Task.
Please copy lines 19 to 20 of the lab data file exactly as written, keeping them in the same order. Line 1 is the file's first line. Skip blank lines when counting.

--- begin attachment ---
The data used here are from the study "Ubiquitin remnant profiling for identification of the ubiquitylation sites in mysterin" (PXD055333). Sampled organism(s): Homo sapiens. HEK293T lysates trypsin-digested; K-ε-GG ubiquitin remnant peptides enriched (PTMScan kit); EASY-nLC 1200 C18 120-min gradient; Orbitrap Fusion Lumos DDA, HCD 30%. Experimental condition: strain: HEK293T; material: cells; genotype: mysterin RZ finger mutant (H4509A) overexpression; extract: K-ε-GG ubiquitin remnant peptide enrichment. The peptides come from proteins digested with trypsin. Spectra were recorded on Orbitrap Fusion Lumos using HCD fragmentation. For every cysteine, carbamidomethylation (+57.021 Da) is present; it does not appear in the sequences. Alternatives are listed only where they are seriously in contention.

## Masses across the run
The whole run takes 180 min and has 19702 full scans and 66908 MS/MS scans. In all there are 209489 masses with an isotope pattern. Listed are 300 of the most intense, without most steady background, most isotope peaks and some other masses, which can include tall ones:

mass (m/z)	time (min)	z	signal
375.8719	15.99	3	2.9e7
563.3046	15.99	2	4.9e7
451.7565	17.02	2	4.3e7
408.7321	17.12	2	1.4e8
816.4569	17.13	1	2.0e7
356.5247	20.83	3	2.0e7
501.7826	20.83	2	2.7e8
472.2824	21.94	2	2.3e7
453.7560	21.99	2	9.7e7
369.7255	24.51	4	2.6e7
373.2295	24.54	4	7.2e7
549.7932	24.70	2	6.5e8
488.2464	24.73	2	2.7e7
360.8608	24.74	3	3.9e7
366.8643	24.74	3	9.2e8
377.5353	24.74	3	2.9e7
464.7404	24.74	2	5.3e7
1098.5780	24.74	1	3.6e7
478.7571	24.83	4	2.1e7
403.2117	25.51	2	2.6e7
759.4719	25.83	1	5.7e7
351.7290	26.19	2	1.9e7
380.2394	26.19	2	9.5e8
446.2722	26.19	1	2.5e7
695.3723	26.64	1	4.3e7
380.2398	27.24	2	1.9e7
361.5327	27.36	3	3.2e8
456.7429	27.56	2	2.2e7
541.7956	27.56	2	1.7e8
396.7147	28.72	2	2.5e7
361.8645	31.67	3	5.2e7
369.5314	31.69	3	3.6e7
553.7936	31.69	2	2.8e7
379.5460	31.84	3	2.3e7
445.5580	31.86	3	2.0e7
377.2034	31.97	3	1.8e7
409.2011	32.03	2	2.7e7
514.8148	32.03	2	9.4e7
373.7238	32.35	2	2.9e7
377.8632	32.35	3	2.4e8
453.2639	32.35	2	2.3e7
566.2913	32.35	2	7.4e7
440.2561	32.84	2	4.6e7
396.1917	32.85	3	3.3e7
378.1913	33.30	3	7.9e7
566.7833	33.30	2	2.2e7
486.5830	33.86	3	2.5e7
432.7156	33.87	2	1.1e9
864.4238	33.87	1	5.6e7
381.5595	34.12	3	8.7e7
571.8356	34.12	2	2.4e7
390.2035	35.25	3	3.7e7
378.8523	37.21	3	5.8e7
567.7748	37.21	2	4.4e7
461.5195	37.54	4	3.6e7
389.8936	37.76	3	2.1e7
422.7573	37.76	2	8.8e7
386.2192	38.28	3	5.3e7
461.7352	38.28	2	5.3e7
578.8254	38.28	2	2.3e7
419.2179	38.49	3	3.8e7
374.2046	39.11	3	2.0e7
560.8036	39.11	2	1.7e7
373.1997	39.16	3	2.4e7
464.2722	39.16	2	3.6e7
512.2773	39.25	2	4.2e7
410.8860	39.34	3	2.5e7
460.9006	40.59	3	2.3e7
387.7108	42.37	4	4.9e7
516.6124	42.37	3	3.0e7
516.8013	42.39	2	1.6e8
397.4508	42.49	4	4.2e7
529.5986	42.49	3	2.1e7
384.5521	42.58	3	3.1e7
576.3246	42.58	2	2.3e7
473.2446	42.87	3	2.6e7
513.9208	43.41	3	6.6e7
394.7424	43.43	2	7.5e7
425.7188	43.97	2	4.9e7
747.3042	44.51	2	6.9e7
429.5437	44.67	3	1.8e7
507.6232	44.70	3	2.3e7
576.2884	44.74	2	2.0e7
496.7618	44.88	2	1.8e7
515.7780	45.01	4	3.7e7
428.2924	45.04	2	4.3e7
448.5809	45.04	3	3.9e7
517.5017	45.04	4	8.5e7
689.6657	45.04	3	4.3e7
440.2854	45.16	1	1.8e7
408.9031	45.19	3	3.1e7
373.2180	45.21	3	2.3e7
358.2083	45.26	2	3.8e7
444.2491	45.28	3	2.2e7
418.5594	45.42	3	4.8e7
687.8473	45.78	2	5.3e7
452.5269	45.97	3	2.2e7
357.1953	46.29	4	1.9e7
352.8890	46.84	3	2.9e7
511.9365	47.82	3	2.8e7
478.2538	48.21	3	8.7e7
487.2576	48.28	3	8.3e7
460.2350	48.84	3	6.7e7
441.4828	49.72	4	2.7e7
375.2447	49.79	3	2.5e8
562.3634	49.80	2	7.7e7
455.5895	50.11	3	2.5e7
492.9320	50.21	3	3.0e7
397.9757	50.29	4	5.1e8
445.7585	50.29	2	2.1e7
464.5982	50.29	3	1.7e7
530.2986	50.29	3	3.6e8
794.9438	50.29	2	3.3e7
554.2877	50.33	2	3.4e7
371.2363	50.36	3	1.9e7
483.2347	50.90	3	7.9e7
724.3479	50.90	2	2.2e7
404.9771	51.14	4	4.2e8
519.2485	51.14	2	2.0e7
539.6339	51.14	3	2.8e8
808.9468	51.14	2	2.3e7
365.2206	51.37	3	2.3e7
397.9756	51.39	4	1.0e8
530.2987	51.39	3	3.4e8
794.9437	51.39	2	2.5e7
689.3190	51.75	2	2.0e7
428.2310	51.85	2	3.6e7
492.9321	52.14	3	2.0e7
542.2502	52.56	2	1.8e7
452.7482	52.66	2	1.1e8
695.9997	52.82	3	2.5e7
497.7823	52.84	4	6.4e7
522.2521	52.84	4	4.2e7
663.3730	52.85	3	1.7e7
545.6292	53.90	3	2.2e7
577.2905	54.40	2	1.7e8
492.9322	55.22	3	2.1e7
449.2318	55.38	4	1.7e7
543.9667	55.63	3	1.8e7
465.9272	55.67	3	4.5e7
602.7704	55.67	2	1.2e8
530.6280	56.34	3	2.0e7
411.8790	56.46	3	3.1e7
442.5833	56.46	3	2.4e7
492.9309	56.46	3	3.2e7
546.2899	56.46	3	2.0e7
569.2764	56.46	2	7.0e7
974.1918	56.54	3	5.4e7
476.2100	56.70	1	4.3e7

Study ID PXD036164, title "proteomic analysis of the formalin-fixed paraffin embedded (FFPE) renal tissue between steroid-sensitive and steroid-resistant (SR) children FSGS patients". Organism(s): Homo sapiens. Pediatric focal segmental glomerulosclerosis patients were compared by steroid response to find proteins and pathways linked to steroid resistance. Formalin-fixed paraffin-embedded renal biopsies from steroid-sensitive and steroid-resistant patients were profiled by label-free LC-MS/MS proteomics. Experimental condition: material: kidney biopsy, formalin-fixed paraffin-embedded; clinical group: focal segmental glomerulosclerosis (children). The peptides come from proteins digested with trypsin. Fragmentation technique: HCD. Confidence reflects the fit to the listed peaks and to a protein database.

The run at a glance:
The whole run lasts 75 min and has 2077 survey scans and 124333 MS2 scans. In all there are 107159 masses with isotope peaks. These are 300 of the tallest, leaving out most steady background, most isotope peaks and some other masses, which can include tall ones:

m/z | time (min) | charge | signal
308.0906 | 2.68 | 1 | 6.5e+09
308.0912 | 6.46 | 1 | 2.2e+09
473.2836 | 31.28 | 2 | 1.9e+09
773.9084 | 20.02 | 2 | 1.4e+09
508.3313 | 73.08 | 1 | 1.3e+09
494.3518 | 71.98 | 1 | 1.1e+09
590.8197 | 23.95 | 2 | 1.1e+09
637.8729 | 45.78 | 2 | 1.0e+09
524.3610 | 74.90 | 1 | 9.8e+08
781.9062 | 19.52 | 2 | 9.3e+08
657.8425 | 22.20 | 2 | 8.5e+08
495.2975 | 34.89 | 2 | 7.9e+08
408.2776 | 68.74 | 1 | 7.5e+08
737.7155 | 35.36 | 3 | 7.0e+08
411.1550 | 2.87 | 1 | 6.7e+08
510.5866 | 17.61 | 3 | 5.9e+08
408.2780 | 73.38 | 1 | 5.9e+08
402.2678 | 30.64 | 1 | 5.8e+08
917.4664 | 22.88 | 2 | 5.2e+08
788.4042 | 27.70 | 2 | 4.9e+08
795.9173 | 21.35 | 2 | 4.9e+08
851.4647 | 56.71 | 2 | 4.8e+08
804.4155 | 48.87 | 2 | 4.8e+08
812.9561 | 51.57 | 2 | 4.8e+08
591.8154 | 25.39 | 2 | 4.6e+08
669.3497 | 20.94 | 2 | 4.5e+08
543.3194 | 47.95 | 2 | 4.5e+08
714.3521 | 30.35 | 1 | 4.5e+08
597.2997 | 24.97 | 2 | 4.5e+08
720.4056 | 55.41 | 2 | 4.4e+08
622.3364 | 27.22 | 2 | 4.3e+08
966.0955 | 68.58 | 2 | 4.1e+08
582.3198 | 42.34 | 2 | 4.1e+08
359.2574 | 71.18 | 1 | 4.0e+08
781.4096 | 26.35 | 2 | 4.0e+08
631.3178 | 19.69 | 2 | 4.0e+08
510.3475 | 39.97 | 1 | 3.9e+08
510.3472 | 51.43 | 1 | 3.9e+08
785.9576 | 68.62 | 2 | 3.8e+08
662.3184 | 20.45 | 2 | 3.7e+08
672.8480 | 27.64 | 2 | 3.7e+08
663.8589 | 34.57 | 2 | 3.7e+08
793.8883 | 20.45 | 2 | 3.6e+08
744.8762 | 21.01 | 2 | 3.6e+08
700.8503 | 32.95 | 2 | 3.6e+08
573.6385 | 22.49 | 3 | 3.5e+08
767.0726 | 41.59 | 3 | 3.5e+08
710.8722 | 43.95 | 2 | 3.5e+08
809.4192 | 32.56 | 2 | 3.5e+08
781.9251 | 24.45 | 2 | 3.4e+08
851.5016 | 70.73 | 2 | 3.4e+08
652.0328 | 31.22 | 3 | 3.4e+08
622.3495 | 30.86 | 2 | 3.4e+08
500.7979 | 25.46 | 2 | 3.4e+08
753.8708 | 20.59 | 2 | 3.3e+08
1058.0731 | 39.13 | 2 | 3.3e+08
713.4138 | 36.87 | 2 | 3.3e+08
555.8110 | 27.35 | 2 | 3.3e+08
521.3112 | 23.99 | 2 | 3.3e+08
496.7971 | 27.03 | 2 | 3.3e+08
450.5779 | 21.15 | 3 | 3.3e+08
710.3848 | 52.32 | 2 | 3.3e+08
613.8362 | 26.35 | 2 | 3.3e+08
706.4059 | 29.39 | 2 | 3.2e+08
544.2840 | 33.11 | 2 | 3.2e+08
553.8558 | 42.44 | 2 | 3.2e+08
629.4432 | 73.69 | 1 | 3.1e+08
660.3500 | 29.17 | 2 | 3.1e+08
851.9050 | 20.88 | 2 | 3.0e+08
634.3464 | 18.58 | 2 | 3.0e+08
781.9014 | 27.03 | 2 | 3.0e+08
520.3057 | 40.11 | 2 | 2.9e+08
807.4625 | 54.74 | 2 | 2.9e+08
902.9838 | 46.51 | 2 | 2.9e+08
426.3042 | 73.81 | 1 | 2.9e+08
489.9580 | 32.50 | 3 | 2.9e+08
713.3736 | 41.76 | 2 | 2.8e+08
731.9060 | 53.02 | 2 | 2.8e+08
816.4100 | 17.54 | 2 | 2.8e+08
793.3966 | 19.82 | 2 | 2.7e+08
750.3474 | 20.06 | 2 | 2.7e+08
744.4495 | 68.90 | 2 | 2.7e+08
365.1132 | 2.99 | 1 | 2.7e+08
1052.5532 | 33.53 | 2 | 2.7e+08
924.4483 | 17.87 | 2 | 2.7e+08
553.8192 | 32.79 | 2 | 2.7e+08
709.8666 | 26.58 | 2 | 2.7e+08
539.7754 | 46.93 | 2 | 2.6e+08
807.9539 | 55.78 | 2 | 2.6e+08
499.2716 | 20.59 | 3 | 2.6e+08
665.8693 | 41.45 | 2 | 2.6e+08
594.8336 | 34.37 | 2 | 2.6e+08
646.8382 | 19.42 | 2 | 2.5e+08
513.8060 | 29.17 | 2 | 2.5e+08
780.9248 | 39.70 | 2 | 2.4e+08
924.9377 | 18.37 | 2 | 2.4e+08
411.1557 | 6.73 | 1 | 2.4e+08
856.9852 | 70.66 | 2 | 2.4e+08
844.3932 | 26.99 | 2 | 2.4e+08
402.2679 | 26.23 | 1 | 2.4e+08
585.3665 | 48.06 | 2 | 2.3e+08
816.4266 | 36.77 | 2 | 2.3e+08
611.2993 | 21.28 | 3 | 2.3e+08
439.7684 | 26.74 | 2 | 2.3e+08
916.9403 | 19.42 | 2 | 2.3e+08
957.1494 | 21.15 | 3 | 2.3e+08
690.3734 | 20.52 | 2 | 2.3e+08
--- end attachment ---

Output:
366.8643	24.74	3	9.2e8
377.5353	24.74	3	2.9e7